Friday, June 22, 2012

 

News of Yore 1955: Vern Greene Profiled

Bringing Up Greene

Pacific Stars & Stripes, December 11 1955

By M/Sgt. I. G. Edmonds, USAF

Twenty years ago Vernon Greene was hunched over a drawing board in the offices of King Features Syndicate in New York. In the manner of cartoonists he was scratching his head and groaning as he struggled to think of something funny to draw.

Then he was interrupted by a har­ried editor who shoved a drawing under his nose. "Draw something to tie in with this quick!"

Greene looked at the sketches. "Now wait a minute," he said. "This is Maggie and Jiggs. You got me mixed up with George McManus. In case you can't tell us apart any other way, look at the paychecks. You pay McManus over $100,000 a year while I get—"

"Save the gags for your strips," retorted the editor. "I know it's Jig­gs. There's been a delay in the mails and George's next batch of drawings hasn't got here. We are right on deadline and can't wait any longer. Draw something and draw it quick!"

Greene made a page of drawings to bridge the gap. He was somewhat uneasy about how McManus, who ori­ginated the comic strip, would take the idea. But the famous humorist was so pleased when he saw the re­sults that he offered Greene a job as his assistant.

Greene was flattered, but felt that he would do better on his own. How­ever, after 18 years drawing every­thing from The Shadow to an Army life panel called Charlie Conscript,  he came back to a full time job of drawing Jiggs for the famous strip Bringing Up Father, one of the most popular comics in the Sunday comio pages of Pacific Stars and Stripes.

The 47-year-old artist has been drawing seriously for 42 years and got into newspaper work in his teens as a staff artist for the Portland (Ore.) Telegraph. During the 1920s he knocked around the country until he went to work for King Features in 1935.

He left King to do other types of work and became interested in medi­cal photography. During World War II, his hobby became a full time job with the Air Force. But after his discharge as a buck sergeant in 1945, he went back to cartooning.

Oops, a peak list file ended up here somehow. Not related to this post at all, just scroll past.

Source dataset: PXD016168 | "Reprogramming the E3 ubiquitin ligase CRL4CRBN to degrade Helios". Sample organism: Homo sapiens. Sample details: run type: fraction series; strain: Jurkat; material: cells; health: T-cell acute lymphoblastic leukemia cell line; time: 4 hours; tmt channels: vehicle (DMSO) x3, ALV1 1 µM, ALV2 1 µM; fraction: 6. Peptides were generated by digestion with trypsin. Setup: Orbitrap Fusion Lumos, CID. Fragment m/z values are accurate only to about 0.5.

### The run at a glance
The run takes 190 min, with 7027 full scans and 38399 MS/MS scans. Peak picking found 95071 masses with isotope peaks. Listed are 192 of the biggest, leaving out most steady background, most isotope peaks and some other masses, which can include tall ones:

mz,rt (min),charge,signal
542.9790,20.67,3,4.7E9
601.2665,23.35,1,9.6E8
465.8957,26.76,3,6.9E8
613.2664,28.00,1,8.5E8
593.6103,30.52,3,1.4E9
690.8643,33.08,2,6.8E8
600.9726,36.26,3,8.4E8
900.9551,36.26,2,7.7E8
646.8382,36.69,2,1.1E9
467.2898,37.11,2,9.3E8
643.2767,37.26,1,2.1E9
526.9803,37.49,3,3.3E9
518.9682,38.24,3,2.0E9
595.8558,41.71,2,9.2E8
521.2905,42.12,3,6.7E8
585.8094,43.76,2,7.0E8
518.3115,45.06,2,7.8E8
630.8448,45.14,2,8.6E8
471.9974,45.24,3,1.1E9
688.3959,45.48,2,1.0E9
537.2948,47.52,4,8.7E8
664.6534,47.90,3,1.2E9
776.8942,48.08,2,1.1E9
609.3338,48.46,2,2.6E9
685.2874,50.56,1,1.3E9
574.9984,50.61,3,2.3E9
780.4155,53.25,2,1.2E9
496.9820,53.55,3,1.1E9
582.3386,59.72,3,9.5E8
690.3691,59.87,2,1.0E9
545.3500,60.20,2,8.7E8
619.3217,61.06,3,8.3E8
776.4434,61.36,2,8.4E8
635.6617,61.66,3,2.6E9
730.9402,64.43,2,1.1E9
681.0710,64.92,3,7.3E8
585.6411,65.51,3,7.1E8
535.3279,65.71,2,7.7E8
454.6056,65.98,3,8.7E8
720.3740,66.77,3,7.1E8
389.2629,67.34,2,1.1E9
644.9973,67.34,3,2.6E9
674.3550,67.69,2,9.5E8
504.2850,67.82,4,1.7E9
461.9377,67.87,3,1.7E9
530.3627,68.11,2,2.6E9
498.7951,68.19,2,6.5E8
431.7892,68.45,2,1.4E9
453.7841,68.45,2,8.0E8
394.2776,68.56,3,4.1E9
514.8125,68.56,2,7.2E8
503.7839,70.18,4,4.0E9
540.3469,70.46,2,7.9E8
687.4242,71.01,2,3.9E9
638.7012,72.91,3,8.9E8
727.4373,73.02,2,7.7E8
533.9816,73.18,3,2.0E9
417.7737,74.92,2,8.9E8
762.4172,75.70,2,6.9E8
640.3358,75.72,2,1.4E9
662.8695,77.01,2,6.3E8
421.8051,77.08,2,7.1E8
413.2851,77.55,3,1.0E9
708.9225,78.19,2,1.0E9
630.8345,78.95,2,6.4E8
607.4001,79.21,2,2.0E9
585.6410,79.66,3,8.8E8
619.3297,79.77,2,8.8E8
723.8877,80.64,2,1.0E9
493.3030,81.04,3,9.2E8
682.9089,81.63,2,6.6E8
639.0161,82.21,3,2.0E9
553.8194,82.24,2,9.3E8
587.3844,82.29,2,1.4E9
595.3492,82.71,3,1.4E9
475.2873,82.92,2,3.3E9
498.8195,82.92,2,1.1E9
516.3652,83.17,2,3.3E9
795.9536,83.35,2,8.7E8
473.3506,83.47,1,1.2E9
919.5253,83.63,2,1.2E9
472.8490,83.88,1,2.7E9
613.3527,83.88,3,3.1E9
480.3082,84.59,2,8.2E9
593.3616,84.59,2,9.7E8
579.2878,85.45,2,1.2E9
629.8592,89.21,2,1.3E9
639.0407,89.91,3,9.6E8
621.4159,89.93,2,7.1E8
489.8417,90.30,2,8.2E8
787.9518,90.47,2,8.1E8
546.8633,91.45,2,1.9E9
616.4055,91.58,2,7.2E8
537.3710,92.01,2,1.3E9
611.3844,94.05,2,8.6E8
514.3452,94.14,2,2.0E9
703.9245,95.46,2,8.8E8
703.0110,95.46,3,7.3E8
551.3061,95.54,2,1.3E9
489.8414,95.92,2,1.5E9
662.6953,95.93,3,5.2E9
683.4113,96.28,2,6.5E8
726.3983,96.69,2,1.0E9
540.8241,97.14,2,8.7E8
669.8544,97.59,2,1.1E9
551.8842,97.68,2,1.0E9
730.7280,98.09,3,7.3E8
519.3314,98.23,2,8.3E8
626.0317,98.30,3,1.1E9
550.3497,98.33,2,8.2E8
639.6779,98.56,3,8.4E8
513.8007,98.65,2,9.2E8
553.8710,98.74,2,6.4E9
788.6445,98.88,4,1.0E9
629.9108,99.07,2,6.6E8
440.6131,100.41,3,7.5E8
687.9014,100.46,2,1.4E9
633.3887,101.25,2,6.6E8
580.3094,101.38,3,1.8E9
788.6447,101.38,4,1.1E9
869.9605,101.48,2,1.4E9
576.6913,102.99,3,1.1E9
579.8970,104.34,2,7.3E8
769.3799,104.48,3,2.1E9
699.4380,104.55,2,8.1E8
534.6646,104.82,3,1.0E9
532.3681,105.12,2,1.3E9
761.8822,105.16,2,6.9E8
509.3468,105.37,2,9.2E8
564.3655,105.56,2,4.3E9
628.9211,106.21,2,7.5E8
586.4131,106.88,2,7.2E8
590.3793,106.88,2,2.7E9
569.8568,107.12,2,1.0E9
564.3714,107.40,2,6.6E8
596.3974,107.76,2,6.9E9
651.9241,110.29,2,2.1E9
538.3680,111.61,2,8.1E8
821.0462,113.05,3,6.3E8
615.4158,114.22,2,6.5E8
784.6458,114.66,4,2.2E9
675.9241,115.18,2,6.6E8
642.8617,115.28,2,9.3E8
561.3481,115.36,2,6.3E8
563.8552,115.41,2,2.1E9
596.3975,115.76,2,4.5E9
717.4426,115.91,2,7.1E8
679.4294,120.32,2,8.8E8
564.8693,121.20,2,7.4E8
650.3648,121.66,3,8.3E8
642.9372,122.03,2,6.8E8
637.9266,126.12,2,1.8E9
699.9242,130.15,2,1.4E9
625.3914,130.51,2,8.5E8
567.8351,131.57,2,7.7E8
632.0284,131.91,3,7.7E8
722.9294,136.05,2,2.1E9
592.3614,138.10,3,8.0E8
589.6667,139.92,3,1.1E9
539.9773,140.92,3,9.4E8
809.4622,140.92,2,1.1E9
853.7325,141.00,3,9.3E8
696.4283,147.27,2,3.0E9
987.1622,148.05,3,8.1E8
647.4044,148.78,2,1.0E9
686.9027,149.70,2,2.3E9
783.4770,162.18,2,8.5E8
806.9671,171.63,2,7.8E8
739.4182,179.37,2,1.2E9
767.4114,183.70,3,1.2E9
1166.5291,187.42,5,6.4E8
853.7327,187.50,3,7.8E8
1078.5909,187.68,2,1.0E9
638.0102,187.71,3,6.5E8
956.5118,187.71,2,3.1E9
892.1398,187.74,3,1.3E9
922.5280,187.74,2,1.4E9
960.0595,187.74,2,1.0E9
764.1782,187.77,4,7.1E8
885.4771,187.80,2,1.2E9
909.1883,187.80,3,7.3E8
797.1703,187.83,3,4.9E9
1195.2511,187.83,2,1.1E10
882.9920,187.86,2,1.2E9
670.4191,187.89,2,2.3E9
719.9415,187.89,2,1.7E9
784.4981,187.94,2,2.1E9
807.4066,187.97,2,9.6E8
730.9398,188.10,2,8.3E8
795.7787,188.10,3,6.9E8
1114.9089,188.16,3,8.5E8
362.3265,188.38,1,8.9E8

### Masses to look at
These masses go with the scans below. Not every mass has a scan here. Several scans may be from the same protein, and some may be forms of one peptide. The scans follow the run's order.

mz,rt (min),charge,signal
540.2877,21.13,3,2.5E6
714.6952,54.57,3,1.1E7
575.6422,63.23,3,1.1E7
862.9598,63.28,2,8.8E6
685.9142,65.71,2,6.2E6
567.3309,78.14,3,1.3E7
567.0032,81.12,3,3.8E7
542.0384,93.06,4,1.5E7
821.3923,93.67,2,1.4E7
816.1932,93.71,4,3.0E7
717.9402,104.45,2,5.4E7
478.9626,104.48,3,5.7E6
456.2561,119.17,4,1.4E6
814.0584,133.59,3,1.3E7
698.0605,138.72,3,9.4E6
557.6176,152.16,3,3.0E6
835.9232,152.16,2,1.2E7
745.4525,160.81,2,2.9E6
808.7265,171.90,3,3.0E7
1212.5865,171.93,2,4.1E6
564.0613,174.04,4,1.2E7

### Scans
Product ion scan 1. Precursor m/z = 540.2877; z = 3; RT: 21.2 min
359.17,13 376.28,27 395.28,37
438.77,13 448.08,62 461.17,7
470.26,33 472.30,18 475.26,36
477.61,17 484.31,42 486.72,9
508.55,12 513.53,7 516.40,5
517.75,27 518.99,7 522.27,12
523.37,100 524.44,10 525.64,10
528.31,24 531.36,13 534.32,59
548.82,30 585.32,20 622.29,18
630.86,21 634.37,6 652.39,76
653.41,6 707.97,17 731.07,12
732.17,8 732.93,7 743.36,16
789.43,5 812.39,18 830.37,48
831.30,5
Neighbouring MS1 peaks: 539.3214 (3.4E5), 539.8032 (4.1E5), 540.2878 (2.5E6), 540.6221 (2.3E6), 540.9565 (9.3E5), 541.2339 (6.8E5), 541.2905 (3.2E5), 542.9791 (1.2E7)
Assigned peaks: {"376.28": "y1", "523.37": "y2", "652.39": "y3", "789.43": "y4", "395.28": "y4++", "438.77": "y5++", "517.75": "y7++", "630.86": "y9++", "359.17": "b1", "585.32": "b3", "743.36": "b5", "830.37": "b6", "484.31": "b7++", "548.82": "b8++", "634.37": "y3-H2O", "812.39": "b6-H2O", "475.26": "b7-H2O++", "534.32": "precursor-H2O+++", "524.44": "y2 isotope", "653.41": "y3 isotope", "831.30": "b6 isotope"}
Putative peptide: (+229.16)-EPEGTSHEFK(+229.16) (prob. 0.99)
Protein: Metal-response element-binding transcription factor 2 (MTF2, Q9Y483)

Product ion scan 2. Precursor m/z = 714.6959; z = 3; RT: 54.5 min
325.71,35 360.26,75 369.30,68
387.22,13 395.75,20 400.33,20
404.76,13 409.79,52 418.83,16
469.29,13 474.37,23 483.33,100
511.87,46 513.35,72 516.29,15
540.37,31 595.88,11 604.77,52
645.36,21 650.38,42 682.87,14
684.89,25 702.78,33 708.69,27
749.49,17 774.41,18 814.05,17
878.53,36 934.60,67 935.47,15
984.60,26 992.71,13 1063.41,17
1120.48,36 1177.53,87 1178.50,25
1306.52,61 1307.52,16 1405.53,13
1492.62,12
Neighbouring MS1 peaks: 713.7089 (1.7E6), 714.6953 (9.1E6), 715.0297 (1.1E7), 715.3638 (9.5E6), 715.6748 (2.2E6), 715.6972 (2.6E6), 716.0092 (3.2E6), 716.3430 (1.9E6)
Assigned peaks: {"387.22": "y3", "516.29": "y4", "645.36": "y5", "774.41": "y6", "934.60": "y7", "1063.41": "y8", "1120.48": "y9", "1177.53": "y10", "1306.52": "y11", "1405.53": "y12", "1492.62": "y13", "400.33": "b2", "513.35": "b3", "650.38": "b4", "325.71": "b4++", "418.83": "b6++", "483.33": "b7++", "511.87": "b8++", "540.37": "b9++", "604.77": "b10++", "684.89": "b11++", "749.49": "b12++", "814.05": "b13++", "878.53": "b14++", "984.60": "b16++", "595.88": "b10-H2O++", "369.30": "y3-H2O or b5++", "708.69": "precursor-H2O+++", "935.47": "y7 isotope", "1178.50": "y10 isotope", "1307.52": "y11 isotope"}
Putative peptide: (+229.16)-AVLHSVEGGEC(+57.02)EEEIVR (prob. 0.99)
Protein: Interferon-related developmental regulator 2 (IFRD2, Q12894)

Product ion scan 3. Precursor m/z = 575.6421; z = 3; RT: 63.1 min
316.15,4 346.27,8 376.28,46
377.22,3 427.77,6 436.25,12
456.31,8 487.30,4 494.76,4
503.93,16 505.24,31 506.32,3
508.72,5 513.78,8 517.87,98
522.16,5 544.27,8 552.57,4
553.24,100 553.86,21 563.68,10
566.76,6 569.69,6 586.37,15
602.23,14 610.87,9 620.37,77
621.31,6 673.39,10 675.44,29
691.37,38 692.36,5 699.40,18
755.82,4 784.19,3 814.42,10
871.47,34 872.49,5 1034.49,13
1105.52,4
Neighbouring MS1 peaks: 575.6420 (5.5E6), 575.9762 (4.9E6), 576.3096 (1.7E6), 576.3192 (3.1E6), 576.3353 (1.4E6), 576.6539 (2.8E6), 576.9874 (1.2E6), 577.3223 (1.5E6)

Shortly after George McManus died in 1954, Greene was visiting friends at the syndicate. Recalling how he had once filled in for McManus 19 years before, they told him that several artists were trying out for the job of continuing the adventures of Greene also submitted some sam­ples. Two weeks later he was told that the job wag his. He now draws the Sunday strip which appears in Stars and Stripes. In addition to sev­eral hundred newspapers in the Sta­tes, Maggie's struggles to make a gentleman out of Jiggs appear in 27 foreign countries.

Although the cartoon is known as Maggie and Jiggs to most readers, its real name is Bringing Up Father.
The name ori­ginated before World War I when the cartoon started. At that time they were a newly rich fami­ly. Maggie had social ambitions, and the strip revolved around her ef­forts to bring him up to her level. Over 40 years have passed and she's still trying.

Greene says that the most com­mon question asked about the characters is what is Jiggs' occupa­tion? He has to answer that nobody knows for sure. Jiggs seems to have a lot of friends in the construction business and McManus once told a group: "I've made a million dollars and all I ever had for capital was a retired hod carrier with a love for corn beef and cabbage." All this leads to the suspicion that Jiggs is a retired contractor, but that is only supposition.

Whenever Greene can get a few strips ahead in his work he likes to join Special Services tours to enter­tain servicemen in overseas bases. In addition to the trip he just completed to the Far East, he has enter­tained in Alaska, Germany, France and England.

An ardent photographer, Greene has a collection of over 100 cameras. He is rarely seen without three or four hanging around his neck. In between his shows here, he managed to expose several thousand negatives of Japan and Korea. But, despite this enthusiasm for the lens, like all artists he insists that it will never replace the drawing pencil. An incident in Japan definite­ly proves this.

He and Stu Moldrem, Stars and Stripes sports cartoonist, stopped at a Japanese restaurant to catch up on a breakfast they missed while travel­ing between bases while accompany­ing the cartoonist's show. The proprieter couldn't speak a word of Eng­lish and their combined Japanese vocabulary of a dozen words wasn't equal to the job of ordering a simple plate of ham and eggs. Time was running out. Their train was almost due.

But this was where cartooning turned out to be a most practical art. Greene drew a picture of what they wanted on the wall with chalk.

They got what they wanted, but Greene hopes that nobody will hear about it. You see, he's not supposed to eat ham and eggs. The public for some reason always associates an artist or writer with his characters. And Jiggs, in the public mind, is as­sociated with corn beef and cab­bage.

"It's a fine dish. In fact, you can accurately say that it is my meal ticket." Greene said. "But I like an occasional steak, too, you know."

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